**Colloquium in Theoretical Physics**
# How do Rapidly Rotating Bose Gases Carry Angular Momentum?

**Professor Gordon Baym**

University of Illinois and Nordita

Wednesday, 16^{th} February 2005, 10.30

Lecture hall (Sal) F, Sölvegatan 14

The energetically favored state of a rapidly rotating Bose condensed gas
is, as observed, a triangular lattice of singly quantized vortices. What is
the fate of the vortices when the rotation rate Ω is sufficiently rapid
that the vortex cores would touch? Does a rotating Bose gas have a transition
analogous to that observed in Type II superconductors at the upper critical
magnetic field, *H*_{c2}? The problem is that while above *H*_{c2} a Type II
superconductor becomes *normal*, a low temperature bosonic system does not
have a simple normal phase to which it can return. This talk will describe
possible fates of the vortex lattice at large rotation in both harmonic and
anharmonic traps. The vortex core sizes in a symmetric lattice approach a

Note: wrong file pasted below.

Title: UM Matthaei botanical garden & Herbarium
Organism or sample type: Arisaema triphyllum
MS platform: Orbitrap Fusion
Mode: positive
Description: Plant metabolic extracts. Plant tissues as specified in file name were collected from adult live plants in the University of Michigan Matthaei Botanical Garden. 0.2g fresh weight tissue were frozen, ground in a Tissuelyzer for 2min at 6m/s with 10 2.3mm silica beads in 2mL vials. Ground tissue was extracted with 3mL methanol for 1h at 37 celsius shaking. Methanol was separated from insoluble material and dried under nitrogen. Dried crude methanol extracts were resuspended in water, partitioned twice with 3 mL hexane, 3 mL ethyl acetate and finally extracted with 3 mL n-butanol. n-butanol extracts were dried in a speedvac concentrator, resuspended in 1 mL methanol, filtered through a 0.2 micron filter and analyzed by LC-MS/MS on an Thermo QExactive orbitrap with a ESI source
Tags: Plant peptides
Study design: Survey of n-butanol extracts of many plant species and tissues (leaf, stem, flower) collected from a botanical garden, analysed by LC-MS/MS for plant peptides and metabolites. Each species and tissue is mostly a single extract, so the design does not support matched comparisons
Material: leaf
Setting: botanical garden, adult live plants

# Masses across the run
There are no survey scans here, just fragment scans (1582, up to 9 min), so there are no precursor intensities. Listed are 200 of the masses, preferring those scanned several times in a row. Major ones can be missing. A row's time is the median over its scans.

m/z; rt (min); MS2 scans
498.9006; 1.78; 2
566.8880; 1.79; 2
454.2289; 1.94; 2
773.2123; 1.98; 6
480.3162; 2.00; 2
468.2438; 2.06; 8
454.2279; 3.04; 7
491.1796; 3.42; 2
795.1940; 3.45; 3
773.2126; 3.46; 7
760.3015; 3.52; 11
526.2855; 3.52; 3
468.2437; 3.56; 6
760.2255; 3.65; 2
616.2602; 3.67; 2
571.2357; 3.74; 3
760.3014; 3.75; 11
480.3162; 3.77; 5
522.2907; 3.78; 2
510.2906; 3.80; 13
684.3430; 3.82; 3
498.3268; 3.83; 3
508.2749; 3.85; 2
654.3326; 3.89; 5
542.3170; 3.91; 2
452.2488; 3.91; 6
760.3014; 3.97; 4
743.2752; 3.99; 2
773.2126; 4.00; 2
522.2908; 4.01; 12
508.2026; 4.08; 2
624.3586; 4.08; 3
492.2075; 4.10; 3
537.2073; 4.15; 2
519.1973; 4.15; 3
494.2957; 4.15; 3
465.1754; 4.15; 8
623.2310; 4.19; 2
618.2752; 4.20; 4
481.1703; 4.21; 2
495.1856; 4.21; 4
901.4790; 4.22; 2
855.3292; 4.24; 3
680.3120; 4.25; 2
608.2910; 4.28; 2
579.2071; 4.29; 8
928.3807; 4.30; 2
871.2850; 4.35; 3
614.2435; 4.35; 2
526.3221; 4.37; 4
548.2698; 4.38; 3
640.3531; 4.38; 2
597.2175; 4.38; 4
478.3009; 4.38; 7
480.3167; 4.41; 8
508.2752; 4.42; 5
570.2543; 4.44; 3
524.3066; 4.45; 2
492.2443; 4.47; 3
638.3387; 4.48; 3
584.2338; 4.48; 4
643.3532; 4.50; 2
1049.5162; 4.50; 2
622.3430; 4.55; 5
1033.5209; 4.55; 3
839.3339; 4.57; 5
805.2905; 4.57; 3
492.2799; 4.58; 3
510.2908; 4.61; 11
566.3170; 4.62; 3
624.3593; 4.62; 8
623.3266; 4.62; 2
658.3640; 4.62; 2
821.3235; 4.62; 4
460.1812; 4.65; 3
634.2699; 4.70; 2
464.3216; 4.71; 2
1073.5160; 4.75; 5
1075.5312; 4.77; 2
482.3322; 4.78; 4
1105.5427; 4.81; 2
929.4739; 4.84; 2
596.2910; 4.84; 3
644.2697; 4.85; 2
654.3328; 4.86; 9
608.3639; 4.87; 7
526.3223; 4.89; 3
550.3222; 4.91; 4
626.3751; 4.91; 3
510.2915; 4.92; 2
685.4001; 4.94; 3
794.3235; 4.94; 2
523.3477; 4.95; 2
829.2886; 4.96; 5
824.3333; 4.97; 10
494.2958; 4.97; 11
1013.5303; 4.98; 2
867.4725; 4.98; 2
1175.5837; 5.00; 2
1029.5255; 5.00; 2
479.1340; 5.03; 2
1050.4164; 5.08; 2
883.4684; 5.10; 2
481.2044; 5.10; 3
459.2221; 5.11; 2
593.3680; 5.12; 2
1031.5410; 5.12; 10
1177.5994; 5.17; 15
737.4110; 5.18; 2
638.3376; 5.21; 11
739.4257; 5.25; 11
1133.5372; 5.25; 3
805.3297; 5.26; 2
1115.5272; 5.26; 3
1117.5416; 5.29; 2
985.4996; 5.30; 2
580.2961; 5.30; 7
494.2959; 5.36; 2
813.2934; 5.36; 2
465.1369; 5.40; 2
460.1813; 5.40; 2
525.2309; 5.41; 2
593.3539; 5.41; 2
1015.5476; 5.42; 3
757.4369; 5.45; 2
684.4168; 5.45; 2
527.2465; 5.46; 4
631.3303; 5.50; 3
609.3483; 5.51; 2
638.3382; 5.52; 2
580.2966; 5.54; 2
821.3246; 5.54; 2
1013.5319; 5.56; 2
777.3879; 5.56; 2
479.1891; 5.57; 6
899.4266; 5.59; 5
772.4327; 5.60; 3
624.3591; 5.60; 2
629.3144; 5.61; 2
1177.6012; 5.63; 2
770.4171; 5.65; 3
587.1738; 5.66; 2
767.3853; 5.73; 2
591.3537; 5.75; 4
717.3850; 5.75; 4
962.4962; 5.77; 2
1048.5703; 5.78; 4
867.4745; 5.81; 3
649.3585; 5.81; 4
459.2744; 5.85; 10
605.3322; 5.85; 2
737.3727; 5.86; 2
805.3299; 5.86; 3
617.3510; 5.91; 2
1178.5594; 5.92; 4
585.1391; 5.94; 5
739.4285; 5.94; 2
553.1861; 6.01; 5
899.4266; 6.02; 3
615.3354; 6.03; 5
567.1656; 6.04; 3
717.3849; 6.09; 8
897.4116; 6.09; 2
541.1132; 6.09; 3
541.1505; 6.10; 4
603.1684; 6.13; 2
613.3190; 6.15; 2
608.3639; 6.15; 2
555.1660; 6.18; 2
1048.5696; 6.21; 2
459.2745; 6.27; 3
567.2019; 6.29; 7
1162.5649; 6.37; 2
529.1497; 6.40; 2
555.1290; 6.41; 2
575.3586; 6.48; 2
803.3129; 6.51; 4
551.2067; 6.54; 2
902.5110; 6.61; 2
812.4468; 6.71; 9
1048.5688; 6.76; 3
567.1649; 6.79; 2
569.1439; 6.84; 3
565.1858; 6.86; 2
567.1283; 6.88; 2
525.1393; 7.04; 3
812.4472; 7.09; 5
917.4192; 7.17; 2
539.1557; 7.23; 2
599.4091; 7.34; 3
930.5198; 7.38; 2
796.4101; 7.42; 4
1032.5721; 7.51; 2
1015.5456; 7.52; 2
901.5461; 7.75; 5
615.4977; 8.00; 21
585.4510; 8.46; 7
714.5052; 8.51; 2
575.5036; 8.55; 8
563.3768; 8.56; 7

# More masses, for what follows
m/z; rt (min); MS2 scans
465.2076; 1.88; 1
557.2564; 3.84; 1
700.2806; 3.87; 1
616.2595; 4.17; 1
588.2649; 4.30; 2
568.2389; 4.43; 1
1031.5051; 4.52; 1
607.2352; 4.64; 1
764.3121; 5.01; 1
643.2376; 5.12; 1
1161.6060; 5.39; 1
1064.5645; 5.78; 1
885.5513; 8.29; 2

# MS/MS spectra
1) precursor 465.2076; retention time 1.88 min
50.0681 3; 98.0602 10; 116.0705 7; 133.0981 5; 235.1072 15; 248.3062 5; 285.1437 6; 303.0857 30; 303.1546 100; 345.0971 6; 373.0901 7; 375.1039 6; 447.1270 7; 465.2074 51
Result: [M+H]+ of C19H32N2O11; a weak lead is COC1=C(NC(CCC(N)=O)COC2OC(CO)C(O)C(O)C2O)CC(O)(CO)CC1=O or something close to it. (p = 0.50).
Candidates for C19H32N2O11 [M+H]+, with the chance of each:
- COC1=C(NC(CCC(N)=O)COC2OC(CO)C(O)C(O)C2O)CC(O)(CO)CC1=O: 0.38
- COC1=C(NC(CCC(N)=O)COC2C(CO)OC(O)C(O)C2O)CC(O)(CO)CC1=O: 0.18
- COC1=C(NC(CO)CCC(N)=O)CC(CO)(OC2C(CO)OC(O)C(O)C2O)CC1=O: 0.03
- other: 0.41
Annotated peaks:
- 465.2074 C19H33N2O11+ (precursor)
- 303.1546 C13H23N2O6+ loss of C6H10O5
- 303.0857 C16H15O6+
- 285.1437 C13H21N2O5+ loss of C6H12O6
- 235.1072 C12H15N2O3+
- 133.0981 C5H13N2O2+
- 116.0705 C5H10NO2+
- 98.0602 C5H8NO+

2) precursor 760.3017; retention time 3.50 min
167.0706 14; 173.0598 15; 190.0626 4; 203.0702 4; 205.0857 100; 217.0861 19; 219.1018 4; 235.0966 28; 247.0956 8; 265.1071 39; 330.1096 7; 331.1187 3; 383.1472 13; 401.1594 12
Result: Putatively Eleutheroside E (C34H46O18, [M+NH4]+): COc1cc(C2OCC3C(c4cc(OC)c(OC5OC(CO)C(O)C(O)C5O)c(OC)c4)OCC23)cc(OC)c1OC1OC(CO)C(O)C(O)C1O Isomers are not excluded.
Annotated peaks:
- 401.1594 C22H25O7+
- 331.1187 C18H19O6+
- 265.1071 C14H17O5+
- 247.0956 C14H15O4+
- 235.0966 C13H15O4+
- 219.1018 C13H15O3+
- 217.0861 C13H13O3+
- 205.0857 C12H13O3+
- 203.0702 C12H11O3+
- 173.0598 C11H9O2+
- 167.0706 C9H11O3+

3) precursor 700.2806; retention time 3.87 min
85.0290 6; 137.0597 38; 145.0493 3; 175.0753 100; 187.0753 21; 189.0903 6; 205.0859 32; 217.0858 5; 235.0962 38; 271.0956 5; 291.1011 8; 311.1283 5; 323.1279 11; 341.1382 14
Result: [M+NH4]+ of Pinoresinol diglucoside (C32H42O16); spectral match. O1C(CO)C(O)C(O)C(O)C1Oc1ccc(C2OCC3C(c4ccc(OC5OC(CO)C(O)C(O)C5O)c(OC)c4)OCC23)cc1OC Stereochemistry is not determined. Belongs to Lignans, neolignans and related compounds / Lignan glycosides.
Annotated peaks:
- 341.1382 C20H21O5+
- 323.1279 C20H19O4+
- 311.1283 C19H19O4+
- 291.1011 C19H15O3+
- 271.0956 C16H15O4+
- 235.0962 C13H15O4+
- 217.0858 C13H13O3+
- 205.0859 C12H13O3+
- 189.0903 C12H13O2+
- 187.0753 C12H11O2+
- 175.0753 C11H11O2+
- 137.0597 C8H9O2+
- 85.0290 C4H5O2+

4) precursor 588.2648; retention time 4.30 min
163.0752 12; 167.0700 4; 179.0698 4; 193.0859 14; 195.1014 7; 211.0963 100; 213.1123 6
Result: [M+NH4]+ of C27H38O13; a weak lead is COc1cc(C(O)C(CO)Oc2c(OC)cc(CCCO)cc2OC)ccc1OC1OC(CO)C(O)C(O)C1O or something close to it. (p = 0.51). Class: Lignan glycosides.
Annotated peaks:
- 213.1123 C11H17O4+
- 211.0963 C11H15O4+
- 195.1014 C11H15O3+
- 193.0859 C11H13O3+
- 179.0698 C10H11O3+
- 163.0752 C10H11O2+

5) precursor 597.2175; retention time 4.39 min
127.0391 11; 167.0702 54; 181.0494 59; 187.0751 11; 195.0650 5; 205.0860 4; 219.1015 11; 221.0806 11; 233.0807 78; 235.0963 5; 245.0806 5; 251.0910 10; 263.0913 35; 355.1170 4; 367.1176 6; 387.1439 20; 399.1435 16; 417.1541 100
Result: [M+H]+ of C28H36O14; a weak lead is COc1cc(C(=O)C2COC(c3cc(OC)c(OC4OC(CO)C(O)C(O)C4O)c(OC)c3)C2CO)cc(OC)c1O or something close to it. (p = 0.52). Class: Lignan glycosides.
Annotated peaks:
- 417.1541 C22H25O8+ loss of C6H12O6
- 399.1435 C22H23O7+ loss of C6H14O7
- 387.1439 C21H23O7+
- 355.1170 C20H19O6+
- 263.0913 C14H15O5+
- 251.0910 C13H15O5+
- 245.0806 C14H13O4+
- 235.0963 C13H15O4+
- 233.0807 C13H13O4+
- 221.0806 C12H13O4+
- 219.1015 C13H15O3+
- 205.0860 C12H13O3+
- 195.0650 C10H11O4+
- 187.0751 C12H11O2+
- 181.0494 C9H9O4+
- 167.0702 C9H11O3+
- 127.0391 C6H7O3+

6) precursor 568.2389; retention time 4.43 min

limiting fraction of the intervortex spacing, precluding a transition
associated with core overlap. A system in a harmonic trap at Ω very
close to the transverse trapping frequency becomes quasi two-dimensional and
can ultimately enter a sequence of quantum Hall-like states. On the contrary,
a system confined in a trap steeper than harmonic develops a hole along the
rotation axis at sufficiently large Ω, and can, as numerical as well as
variational calculations indicate, eventually make a transition to a
multiply-quantized giant vortex state with the vorticity fully contained in
the hole.

The Colloquia in Theoretical Physics are aimed for a general audience of
students, teachers and researchers interested in physics and the laws of
Nature. Coffee will be served before the Colloquium at 10.00.

**Everybody is welcome!**

Gösta Gustafson -- Theoretical physics

Sven Åberg -- Mathematical physics

Last modified: Feb 10 2004
Stefan Keppeler
(stefan.keppeler@matfys.lth.se)